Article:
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Judo is a traditional program that teaches the original style that was developed in Japan called Kodokan Judo



What is Judo?


Judo translates as “the gentle way,” a concept that reflects both the use of minimal force to defend oneself and the gentle nature attained by a person who masters the art. Don’t be fooled by the name, though. It’s a rough and tumble activity with very rigorous workouts!

The art was officially formed in Japan in 1882 by Dr. Jigoro Kano and has been evolving ever since. At the end of the Samurai era, techniques of the ancient Japanese art of Jiu Jitsu were modified by Dr. Kano to create a safe form of self-defense that could also serve as a form of physical education. Dr. Kano insisted that perfect judo meant doing a technique with “maximum efficiency” and that there must be “mutual benefit and welfare” to everyone involved. Rules for practicing it as a combat sport were developed to provide a safe means of challenging each other’s skills through competition. Students train to defeat an opponent using the skilled application of throws, chokes, pins, and armlocks.


A Way Of Life

Judo is the way to the most effective use of both physical and spiritual strength. By training you in attacks and defenses it refines your body and your soul and helps you make the spiritual essence of judo a part of your very being. In this way you are able to perfect yourself and contribute something of value to the world. This is the final goal of judo discipline.

– Dr. Jigoro Kano

Dr. Jigoro Kano
– The Founder of Judo

Who Can Practice?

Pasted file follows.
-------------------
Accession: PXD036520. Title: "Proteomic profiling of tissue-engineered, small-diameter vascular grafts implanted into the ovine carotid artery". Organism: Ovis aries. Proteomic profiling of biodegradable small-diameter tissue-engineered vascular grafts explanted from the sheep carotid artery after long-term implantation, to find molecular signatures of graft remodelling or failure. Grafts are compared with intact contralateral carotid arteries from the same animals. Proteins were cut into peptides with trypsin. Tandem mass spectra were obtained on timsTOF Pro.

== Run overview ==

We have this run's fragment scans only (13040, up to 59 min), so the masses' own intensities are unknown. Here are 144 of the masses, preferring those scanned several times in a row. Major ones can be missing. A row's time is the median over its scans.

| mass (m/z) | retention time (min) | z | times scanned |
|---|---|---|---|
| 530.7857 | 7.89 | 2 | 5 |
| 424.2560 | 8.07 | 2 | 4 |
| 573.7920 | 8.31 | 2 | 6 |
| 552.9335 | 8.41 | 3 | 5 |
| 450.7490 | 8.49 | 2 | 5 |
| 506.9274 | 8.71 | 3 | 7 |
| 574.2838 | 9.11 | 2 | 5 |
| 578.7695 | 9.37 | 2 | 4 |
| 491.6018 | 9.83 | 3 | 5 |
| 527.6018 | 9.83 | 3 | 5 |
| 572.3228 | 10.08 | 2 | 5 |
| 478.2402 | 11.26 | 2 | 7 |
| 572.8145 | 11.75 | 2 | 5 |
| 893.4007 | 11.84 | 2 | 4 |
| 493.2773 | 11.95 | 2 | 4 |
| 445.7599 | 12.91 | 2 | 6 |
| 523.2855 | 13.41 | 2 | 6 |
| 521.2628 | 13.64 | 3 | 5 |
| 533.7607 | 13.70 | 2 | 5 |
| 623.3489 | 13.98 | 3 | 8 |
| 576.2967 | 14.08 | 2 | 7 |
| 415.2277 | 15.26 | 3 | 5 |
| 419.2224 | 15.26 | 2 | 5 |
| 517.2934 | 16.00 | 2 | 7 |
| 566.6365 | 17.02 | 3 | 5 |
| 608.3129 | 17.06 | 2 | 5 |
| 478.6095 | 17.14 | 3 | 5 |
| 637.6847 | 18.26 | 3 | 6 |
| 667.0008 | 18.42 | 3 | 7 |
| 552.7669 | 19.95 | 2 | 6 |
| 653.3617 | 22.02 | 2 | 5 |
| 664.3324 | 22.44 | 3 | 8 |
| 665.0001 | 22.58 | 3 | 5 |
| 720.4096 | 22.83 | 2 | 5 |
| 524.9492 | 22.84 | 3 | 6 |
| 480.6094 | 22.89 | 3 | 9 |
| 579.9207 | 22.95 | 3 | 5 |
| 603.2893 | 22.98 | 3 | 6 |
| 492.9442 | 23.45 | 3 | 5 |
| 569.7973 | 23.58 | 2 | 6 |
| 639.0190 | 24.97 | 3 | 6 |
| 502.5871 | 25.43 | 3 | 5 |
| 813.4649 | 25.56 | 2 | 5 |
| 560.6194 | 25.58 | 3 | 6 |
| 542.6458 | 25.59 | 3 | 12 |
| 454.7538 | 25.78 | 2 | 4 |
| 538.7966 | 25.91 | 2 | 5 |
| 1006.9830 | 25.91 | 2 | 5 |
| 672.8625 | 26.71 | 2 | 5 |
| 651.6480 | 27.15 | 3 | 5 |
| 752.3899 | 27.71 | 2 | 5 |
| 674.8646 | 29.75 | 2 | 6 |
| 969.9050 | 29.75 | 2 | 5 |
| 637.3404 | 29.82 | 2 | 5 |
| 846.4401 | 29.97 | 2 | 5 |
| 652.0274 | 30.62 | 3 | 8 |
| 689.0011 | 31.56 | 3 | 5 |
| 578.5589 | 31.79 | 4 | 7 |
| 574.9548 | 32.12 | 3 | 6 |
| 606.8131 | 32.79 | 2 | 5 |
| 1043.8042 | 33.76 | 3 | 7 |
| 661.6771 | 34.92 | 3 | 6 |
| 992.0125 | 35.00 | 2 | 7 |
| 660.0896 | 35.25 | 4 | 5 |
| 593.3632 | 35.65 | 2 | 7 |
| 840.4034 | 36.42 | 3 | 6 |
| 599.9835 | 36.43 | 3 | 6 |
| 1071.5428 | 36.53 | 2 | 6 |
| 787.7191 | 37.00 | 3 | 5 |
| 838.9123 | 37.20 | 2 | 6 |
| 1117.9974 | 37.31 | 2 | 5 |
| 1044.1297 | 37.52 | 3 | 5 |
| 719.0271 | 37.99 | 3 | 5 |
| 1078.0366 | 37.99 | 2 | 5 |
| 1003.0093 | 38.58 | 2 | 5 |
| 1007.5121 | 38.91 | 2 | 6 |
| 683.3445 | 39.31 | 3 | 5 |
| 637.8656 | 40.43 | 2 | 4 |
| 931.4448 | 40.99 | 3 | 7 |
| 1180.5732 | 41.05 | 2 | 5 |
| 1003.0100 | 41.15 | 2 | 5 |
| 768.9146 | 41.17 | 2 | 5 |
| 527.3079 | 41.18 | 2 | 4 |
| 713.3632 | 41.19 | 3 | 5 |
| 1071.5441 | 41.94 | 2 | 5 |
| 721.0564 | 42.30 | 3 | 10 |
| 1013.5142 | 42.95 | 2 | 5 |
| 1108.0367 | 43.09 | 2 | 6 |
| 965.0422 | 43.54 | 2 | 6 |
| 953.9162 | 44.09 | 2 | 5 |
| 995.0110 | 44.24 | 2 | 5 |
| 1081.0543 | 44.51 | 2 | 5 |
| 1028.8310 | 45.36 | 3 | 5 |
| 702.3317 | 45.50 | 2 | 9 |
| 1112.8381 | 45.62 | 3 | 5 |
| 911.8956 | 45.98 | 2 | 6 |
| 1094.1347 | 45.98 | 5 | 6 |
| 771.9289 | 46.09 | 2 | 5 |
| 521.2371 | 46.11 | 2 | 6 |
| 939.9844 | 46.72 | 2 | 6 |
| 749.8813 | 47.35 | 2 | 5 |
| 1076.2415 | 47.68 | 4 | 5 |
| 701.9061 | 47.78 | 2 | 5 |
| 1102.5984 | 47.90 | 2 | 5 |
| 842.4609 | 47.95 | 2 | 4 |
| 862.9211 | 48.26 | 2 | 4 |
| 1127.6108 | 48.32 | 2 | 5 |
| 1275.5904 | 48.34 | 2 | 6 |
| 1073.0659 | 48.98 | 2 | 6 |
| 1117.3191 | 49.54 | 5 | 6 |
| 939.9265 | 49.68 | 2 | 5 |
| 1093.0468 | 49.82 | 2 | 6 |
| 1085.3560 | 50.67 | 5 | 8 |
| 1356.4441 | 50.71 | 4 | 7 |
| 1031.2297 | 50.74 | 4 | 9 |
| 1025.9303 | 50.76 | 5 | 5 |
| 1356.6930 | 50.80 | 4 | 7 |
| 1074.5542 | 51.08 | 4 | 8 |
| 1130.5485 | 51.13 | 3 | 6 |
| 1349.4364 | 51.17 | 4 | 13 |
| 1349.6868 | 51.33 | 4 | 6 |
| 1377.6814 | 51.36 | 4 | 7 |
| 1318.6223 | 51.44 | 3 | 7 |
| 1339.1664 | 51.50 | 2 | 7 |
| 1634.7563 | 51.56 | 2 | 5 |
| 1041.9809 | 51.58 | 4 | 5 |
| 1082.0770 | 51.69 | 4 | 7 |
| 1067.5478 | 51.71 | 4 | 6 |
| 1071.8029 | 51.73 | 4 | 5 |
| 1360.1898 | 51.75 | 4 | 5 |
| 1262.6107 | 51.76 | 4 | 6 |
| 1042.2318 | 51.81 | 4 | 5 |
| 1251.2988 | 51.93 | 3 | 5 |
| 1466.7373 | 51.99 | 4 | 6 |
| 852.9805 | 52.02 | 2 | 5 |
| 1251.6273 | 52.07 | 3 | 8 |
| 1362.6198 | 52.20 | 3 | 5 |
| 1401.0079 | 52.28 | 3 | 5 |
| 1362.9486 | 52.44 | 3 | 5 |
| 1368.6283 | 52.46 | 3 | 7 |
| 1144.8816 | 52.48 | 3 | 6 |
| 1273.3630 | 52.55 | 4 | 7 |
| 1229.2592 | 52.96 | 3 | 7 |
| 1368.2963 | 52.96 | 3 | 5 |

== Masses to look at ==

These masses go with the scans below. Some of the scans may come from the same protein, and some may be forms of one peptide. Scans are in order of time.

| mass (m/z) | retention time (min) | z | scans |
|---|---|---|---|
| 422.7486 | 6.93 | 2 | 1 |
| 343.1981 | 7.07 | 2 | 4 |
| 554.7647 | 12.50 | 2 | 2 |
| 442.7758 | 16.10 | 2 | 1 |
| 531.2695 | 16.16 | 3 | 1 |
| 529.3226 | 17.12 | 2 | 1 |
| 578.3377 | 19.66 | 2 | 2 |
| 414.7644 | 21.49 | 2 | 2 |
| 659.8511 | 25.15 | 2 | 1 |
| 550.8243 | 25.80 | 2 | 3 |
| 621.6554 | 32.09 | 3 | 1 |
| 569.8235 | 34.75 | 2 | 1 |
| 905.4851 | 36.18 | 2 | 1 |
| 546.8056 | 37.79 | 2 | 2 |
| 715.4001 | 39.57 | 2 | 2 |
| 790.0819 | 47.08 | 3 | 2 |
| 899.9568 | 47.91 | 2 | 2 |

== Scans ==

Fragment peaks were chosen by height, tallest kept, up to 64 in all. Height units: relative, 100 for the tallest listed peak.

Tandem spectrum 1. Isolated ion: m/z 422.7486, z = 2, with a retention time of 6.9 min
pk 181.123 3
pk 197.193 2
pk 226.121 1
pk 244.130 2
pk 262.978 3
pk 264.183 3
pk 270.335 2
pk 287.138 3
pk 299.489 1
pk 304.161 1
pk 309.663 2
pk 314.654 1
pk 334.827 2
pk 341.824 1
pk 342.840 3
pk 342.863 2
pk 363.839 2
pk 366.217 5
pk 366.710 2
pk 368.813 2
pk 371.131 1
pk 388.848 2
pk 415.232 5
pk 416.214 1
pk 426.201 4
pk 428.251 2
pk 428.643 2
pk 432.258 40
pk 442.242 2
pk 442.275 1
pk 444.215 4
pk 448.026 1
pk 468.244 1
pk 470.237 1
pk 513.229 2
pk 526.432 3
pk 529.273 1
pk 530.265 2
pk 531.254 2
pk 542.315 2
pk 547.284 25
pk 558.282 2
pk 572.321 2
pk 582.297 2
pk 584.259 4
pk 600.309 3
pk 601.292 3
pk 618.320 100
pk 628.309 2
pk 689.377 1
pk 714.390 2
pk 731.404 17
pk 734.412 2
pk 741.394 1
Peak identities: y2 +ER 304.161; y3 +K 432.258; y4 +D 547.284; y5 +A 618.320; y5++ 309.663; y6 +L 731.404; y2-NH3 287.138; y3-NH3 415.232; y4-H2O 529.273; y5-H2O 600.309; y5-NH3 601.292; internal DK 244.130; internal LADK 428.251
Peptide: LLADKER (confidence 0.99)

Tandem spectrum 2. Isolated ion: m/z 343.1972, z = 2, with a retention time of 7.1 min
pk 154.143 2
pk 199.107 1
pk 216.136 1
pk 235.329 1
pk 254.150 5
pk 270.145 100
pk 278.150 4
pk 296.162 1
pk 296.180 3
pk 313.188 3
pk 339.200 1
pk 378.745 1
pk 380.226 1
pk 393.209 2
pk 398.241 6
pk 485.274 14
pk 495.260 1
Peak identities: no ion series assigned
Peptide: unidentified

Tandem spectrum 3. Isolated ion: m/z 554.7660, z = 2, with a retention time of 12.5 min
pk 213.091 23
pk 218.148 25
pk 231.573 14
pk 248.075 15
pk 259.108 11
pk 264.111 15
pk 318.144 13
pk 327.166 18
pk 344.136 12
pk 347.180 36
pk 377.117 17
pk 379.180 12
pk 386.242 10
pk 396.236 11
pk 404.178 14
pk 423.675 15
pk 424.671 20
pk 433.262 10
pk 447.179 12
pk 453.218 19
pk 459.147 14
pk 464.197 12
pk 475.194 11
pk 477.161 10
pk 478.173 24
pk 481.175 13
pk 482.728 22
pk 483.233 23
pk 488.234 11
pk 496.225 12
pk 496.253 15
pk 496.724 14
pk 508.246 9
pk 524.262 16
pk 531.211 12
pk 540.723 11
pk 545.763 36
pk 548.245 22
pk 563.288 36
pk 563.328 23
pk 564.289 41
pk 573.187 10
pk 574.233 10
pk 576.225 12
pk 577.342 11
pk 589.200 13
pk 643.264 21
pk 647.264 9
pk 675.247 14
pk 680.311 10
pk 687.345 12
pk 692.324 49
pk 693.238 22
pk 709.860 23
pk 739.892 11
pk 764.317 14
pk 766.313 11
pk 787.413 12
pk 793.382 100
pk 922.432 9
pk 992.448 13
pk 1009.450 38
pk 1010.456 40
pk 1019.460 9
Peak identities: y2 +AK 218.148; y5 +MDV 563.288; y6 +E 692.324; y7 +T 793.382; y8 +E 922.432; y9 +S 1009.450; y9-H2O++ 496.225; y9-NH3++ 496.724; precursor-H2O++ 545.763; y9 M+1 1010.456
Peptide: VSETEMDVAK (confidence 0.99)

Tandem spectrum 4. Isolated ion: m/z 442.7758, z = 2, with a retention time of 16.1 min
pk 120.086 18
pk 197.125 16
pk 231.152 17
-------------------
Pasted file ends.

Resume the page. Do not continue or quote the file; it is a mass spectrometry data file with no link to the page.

Judo is practiced by men and women of all ages. Shinsei has a program for young men and women (ages 13 and older). Students of varying sizes and skill levels practice and learn together. Absolute beginners should not be intimidated by being in a class surrounded by black belts. Students learn much faster, and more safely, when practicing with highly skilled partners.

What to Expect

As a beginning student you will be led step-by-step through simple falling exercises called ukemi. Learning the techniques of ukemi will allow you to fall safely when thrown by your training partner. You will be introduced to basic off-balancing concepts and carefully learn some basic throws. You will also be introduced to the basic pinning and escaping techniques used in ground fighting. You will quickly find that it’s a great workout and you’ll be getting in great shape! The knowledgeable black belt instructors at Shinsei will be training right along with you as they encourage you in your pursuit of Judo.

Randori – The Game of Judo

The skills all come together in an exercise called “Randori,” which is judo’s version of sparring. Players start by facing each other in a standing position. They grab hold of each other’s uniforms and try to trip or throw each other to the ground. If a person gets thrown in a tournament they instantly lose the match. In randori, they just keep going! When the players end up on the ground they begin a ground-fighting game which consists of moves similar to wrestling and Jiu Jitsu. They try to apply pins, chokes, or armlocks on each other. Any of these techniques can be used to win a match, but no one keeps score in randori. They just keep going!

Randori is a great way to improve skills, and an incredibly fun and exhausting workout. Students on a “Randori Night” at Shinsei will often go 30 – 45 minutes without taking a break. The feeling of total exhaustion is exhilarating. Join us for a free week of classes if randori sounds fun to you!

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